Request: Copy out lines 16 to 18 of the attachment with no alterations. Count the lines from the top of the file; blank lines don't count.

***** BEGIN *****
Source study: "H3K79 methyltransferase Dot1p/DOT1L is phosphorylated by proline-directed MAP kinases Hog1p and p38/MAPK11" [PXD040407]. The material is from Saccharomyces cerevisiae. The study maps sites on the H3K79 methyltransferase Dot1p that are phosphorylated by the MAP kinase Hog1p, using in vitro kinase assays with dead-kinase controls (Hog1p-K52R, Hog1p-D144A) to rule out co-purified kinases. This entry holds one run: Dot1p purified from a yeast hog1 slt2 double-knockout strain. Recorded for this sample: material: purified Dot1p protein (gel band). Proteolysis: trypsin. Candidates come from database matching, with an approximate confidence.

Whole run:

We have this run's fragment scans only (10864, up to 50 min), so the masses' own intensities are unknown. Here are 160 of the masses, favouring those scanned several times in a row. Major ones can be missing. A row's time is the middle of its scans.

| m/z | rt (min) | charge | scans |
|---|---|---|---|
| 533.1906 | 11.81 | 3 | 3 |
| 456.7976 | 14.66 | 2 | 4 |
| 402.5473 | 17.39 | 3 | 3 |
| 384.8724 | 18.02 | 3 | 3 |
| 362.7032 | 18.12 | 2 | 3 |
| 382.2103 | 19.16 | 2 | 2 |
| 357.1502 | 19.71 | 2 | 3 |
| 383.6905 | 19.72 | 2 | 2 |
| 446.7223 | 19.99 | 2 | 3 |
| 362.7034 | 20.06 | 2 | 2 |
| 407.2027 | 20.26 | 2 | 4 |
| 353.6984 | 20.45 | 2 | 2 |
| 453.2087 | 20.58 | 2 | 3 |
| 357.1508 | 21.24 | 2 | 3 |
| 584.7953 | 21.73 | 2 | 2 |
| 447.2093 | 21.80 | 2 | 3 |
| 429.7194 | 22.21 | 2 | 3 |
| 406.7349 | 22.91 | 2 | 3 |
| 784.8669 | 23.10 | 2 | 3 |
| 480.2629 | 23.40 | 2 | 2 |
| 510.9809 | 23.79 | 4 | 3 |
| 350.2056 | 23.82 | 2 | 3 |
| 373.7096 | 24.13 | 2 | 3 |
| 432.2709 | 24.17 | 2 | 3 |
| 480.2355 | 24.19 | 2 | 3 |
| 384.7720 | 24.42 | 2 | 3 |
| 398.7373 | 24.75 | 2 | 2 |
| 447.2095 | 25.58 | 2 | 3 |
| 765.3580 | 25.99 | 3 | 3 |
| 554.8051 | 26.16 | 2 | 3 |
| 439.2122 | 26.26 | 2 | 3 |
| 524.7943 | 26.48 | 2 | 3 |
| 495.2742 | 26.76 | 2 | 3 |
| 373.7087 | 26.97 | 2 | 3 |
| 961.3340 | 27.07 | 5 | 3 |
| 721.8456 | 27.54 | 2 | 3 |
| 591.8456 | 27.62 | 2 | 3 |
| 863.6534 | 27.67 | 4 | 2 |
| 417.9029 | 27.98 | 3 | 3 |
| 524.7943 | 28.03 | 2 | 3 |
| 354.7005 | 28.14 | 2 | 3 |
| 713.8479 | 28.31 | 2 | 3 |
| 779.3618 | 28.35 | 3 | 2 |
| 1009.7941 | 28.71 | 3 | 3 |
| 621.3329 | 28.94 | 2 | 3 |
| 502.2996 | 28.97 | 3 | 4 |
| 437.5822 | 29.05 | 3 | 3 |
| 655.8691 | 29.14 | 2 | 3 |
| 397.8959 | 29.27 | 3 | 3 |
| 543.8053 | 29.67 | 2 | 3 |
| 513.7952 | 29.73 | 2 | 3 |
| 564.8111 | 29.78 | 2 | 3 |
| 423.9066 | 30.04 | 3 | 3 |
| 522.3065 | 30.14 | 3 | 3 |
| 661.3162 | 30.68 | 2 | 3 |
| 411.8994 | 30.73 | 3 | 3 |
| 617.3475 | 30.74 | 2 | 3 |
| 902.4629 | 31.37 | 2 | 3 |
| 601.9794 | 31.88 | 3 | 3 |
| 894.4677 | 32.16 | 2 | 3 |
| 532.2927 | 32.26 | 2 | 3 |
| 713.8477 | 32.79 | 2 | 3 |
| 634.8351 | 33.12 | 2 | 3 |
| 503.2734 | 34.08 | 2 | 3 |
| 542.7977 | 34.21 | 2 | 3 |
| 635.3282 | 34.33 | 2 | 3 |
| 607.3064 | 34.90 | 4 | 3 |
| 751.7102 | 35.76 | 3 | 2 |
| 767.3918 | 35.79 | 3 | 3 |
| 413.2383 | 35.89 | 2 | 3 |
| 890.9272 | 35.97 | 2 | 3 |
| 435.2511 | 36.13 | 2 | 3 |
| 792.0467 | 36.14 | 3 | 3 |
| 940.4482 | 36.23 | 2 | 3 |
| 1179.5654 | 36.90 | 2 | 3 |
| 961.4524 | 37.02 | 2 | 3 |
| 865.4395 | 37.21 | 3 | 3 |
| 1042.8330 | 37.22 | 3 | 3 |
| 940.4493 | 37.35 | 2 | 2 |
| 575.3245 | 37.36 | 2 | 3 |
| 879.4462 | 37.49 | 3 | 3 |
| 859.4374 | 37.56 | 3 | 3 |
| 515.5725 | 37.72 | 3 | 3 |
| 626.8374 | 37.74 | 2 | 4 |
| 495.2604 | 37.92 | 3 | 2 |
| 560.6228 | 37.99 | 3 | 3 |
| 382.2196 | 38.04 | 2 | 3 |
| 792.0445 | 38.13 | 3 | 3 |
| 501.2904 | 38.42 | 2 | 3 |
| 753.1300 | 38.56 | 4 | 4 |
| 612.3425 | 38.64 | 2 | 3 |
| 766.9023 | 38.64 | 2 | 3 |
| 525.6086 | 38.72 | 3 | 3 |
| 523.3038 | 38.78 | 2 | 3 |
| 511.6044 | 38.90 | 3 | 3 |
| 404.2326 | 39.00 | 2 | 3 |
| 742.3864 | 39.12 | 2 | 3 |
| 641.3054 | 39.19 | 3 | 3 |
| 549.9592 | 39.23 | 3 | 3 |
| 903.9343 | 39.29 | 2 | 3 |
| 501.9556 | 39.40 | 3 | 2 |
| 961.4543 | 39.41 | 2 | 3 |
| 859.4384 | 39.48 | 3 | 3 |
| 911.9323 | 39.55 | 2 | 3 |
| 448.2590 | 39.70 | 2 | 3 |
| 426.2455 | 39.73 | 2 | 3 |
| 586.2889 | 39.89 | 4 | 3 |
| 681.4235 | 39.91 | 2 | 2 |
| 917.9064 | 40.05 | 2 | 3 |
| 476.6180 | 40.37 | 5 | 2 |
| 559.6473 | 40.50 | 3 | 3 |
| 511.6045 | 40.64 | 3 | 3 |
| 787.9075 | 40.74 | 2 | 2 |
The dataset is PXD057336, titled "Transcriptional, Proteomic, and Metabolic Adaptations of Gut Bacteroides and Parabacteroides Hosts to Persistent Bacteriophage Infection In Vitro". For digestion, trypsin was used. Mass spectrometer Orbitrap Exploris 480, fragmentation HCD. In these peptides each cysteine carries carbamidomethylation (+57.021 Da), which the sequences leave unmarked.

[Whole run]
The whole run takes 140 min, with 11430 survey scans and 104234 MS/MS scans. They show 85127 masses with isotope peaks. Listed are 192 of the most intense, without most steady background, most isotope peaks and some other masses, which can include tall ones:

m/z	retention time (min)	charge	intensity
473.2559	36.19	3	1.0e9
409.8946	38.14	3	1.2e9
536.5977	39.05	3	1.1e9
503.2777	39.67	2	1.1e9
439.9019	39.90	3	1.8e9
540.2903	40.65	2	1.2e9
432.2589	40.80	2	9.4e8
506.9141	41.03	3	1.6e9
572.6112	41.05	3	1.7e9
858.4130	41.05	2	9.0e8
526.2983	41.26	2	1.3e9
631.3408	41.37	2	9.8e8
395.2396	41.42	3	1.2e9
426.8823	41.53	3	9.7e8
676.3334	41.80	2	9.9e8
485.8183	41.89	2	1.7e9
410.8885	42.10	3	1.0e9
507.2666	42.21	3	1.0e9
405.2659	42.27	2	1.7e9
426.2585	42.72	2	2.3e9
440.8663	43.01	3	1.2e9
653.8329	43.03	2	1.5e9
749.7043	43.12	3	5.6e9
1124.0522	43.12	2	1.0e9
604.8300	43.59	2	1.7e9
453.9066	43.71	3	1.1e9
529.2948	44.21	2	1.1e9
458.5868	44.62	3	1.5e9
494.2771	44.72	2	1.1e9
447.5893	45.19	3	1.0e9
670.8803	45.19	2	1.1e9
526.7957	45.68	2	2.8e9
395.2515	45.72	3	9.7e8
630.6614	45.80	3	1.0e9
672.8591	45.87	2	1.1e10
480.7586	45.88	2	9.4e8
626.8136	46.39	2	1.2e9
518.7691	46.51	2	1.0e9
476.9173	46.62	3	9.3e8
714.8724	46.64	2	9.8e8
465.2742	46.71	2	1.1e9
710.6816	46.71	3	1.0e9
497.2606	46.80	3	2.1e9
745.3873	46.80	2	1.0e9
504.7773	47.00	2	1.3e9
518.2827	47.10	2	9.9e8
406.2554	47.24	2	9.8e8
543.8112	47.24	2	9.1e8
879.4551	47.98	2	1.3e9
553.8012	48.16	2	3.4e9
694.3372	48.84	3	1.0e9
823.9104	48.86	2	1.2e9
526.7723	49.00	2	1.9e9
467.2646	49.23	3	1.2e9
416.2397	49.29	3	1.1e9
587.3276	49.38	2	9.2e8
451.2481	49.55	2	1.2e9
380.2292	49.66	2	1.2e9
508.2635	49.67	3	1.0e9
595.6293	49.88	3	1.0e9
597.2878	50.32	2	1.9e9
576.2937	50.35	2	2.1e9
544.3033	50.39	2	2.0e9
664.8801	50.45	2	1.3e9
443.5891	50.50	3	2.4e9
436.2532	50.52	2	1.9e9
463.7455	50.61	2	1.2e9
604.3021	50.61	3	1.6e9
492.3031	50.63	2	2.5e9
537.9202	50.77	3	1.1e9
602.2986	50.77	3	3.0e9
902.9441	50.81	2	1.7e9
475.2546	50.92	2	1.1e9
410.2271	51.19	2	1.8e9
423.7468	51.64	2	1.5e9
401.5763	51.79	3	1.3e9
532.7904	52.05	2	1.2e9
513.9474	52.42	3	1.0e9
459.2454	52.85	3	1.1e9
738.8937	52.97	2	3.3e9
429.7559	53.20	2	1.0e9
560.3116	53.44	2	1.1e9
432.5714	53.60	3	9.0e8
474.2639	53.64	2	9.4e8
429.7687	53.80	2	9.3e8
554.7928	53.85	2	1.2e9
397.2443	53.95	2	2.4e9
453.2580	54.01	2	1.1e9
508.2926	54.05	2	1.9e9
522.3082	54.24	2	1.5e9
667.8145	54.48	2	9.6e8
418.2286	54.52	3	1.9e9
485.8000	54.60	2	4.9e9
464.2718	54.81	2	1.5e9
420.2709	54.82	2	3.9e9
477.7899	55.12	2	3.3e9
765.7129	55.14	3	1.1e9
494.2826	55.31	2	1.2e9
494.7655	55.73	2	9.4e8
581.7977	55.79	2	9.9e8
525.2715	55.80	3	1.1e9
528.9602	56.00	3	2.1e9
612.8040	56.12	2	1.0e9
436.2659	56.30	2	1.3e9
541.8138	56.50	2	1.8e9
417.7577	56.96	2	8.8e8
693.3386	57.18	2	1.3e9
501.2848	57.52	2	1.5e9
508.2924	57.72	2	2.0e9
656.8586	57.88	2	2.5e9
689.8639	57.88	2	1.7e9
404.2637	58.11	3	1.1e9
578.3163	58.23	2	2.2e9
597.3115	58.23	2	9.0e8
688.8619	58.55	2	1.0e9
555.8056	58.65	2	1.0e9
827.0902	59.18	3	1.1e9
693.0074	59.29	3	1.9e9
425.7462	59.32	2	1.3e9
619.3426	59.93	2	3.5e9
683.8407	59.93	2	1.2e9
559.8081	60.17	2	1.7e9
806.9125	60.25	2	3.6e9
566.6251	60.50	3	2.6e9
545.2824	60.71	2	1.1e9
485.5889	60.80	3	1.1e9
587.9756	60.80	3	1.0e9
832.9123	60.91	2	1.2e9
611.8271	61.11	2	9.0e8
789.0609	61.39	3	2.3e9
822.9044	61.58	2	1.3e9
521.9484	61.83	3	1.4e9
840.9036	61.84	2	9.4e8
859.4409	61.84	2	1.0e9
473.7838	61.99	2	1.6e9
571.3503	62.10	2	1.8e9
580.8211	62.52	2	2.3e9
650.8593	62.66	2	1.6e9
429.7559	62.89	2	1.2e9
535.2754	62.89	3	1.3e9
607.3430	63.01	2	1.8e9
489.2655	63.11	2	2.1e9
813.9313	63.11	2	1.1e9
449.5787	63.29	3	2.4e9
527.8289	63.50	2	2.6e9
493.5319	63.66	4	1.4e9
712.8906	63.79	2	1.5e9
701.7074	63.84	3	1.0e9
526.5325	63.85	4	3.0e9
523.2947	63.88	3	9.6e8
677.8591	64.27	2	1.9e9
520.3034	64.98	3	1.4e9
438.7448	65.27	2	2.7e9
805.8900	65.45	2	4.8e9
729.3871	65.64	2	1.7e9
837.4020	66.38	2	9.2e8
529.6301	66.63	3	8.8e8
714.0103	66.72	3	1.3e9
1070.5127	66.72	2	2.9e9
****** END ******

| 407.2027 | 20.26 | 2 | 4 |
| 353.6984 | 20.45 | 2 | 2 |
| 453.2087 | 20.58 | 2 | 3 |